So as not to arouse suspicion, the Flashback ad-clicking component looks at a "whitelist" of websites that it will refuse to redirect. That whitelist includes major destinations -- on the level of Amazon and PayPal -- said Thakur. "That keeps things on a lower profile on the client side," Thakur said, referring to the infected Mac.
In any case, most users won't even notice that they've been shunted to a different ad than the one they clicked, Thakur maintained. And if they do, they probably don't care.
"From the [user's] perspective, very little has changed, even though they're shown a different ad," said Thakur. "It's the search providers and those paying for ads who are out the money."
Click fraud relies on the fact that the user is not the victim; instead its the search provider -- Google, for instance -- and the businesses paying for each time someone clicks on an ad.
"Suddenly they're being billed a lot more than they expected," said Thakur of the latter. "They may have expected to pay for 100 clicks per day, and then sell their product to one of that 100. But suddenly, they're being billed for 1,000 'ghost clicks,' and no one is buying anything."
Symantec has notified Google of the scam that Flashback is running, but frankly, there's not a lot the search giant can do. "Everything is happening on the client side," said Thakur, talking about the ad-click redirection.
Mac owners running either OS X 10.7 or 10.6 -- Lion and Snow Leopard, respectively -- can protect themselves from Flashback attacks by updating Java using their machines' Software Update tool.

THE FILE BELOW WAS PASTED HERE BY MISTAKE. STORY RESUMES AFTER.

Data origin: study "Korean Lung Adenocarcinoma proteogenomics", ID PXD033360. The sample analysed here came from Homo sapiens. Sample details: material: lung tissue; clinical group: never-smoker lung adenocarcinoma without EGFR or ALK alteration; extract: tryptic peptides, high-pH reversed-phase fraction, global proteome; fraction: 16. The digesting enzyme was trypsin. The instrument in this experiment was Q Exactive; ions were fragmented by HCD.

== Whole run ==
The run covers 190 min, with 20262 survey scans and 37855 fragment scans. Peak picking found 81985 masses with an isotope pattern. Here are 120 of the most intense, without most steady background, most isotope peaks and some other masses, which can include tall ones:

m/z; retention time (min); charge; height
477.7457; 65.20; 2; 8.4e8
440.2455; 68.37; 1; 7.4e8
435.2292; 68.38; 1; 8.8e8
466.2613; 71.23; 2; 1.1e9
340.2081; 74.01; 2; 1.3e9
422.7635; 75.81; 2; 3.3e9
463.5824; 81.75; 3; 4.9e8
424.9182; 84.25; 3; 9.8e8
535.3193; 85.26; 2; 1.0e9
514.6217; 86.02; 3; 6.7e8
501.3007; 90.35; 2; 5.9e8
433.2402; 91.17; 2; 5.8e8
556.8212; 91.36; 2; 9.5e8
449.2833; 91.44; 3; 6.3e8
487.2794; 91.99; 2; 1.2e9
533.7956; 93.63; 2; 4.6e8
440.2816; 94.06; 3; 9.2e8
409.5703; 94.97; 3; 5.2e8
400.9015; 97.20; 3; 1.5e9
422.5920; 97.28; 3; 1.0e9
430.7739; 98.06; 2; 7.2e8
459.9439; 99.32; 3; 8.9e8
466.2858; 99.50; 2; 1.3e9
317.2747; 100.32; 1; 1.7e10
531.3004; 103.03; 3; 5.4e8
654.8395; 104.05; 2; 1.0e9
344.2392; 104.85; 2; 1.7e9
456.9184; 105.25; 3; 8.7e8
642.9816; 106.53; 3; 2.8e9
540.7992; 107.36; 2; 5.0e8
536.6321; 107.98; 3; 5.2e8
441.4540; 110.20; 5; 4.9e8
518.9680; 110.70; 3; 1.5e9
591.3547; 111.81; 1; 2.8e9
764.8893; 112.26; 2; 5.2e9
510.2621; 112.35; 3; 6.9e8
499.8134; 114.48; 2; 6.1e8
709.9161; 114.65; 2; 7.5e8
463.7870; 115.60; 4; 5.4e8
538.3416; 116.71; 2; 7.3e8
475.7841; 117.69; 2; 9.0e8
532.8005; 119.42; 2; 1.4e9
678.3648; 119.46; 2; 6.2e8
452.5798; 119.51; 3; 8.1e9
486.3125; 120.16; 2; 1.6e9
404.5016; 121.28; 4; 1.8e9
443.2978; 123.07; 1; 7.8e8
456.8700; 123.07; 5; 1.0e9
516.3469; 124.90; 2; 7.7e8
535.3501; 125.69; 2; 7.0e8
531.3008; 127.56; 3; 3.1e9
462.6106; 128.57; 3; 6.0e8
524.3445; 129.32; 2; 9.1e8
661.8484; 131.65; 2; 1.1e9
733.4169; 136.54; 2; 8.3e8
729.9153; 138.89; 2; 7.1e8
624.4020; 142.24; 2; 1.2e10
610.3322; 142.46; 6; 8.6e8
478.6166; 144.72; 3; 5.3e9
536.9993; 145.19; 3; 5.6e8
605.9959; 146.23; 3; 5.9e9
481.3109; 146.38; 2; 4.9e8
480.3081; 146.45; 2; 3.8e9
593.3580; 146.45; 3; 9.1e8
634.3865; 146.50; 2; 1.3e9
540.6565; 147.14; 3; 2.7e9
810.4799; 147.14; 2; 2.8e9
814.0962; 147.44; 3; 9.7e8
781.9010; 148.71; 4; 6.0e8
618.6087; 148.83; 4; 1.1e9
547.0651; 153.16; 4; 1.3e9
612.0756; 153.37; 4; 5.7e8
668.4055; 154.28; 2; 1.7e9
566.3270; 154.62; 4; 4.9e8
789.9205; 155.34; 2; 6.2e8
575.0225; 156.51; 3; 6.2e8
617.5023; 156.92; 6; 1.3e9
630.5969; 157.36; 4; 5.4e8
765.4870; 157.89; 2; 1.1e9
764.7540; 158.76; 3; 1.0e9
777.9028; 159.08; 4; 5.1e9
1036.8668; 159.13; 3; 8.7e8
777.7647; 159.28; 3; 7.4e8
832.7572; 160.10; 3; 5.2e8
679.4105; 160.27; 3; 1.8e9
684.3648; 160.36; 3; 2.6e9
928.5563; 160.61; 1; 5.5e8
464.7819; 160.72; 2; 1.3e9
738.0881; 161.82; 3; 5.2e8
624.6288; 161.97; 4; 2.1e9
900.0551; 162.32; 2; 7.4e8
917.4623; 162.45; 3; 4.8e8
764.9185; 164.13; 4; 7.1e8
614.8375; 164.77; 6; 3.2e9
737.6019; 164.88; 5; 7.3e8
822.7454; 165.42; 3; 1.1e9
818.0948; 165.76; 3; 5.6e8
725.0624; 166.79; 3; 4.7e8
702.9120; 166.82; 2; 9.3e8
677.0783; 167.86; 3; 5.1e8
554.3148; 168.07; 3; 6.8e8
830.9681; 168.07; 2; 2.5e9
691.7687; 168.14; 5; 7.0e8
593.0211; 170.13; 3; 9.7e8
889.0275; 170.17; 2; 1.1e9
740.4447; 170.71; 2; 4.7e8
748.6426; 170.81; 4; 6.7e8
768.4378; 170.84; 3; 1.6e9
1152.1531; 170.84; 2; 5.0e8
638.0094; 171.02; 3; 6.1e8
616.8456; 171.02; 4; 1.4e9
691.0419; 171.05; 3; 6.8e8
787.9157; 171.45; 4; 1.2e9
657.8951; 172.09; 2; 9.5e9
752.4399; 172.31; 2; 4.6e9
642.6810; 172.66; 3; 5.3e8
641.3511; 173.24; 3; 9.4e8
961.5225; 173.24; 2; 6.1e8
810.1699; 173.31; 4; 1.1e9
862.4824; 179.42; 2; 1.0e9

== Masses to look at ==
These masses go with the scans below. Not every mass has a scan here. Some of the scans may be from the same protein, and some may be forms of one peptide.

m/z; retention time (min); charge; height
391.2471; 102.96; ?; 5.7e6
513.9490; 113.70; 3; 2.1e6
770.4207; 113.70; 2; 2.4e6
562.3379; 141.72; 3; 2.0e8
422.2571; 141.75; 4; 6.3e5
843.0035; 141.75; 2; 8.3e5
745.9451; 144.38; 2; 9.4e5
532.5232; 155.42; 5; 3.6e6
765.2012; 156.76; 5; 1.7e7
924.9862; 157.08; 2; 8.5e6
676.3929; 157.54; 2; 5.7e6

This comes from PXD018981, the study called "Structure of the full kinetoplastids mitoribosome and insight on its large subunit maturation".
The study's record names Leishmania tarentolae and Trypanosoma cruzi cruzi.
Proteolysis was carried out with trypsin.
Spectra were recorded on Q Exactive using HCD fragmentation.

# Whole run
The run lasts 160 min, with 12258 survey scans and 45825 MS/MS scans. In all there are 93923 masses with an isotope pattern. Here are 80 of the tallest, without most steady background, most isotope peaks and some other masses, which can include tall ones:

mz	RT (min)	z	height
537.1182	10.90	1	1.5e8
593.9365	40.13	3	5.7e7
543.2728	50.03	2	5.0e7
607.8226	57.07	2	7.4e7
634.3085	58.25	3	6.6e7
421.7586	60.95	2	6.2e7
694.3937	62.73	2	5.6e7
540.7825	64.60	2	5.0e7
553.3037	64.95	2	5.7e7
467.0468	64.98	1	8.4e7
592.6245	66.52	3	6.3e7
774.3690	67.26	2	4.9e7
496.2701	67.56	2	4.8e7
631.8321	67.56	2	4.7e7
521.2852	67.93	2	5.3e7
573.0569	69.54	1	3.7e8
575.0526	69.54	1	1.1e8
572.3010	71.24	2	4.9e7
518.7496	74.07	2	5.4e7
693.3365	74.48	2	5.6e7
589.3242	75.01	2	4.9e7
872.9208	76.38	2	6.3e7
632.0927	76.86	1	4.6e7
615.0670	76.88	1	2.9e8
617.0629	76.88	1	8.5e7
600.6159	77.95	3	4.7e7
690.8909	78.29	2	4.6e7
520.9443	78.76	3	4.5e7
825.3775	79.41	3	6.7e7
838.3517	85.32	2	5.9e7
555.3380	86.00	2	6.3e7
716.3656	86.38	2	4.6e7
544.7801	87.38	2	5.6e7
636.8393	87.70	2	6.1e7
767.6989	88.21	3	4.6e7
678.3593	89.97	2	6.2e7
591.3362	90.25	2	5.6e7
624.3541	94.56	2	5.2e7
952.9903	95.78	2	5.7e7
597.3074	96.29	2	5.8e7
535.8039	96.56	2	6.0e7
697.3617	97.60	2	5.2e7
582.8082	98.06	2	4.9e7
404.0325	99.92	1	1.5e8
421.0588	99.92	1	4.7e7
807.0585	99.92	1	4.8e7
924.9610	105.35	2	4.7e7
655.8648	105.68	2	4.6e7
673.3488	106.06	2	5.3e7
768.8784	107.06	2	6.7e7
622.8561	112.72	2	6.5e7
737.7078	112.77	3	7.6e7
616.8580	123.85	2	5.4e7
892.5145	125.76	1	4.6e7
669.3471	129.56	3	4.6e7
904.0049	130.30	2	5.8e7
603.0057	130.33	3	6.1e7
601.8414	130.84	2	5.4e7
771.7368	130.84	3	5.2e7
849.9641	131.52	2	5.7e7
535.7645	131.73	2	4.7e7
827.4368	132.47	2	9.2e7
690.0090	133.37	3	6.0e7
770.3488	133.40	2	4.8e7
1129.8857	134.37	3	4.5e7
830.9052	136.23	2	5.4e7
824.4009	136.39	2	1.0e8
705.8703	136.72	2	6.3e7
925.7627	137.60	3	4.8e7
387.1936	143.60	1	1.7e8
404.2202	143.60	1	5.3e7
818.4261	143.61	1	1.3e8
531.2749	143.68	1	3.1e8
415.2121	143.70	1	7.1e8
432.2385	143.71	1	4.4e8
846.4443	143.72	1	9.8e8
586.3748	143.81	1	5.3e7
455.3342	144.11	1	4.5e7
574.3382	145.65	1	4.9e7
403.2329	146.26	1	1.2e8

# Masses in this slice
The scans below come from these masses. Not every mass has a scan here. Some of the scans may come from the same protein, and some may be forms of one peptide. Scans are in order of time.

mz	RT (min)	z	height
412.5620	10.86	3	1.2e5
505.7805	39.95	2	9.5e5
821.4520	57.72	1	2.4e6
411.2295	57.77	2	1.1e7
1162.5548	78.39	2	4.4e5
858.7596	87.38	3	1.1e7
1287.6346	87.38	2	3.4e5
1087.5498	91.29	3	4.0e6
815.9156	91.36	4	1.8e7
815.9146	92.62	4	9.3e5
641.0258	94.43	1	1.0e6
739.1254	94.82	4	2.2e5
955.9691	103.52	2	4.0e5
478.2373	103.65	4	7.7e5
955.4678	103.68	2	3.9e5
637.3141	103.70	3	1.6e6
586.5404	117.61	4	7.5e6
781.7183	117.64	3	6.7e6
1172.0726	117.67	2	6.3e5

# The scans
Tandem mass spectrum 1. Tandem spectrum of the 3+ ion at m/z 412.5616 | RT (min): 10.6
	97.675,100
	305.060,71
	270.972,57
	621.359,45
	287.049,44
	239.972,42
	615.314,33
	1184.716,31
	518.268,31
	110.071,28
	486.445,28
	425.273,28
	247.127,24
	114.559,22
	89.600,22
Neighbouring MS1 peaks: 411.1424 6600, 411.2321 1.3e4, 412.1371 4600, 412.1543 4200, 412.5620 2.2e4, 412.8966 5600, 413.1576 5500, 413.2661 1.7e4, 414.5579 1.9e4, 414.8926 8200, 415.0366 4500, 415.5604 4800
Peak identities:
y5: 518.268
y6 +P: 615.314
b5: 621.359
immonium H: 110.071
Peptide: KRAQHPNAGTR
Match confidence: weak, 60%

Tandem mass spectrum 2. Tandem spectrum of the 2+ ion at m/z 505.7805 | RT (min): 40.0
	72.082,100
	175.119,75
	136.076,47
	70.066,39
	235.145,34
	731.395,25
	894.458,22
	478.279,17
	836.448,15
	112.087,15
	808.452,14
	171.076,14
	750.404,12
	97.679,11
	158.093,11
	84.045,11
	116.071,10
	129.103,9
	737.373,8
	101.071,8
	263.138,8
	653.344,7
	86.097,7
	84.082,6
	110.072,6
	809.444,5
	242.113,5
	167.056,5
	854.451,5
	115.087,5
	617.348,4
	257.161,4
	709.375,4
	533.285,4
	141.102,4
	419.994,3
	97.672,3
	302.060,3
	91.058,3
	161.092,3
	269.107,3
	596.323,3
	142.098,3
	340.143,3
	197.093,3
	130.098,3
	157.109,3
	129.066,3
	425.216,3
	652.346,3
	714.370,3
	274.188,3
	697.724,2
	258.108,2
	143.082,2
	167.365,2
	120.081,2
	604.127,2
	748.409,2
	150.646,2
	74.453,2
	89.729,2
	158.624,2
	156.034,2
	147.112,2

Because Apple has stopped shipping security updates for older editions -- OS X 10.5, or Leopard, and its predecessors -- those users must disable Java in their browsers.
About 18 percent of Mac owners ran Leopard or earlier on their systems last month, according to the most recent statistics from Internet metrics company Net Applications. However, Snow Leopard has been the most-infected OS X edition, accounting for 63.4 percent of all Macs in the botnet.
In its analysis of Flashback's monetization strategy, Symantec also took a swipe at Apple for helping the hackers.
"Unfortunately for Mac users, there was a large window of exposure since Apple's patch for this vulnerability was not available for [seven] weeks," said Symantec. "This window of opportunity helped the Flashback Trojan to infect Macs on a large scale ... [and] the Flashback authors took advantage of the gap between Oracle and Apple's patches."
Oracle patched the Java bug on Feb. 14 for Windows and Linux users, but Apple, which still maintains Java for OS X, didn't issue its update until April 3.
Later this year, Oracle will release Java 7 for OS X; Mac users who upgrade to Java 7 will then receive security updates directly from Oracle, not from Apple.
Gregg Keizer covers Microsoft, security issues, Apple, Web browsers and general technology breaking news for Computerworld. Follow Gregg on Twitter at @gkeizer, on Google+ or subscribe to Gregg's RSS feed. His email address is firstname.lastname@example.org.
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This story, "Flashback Culprits Could Be Making $10,000 a Day Off Infected Macs" was originally published by Computerworld.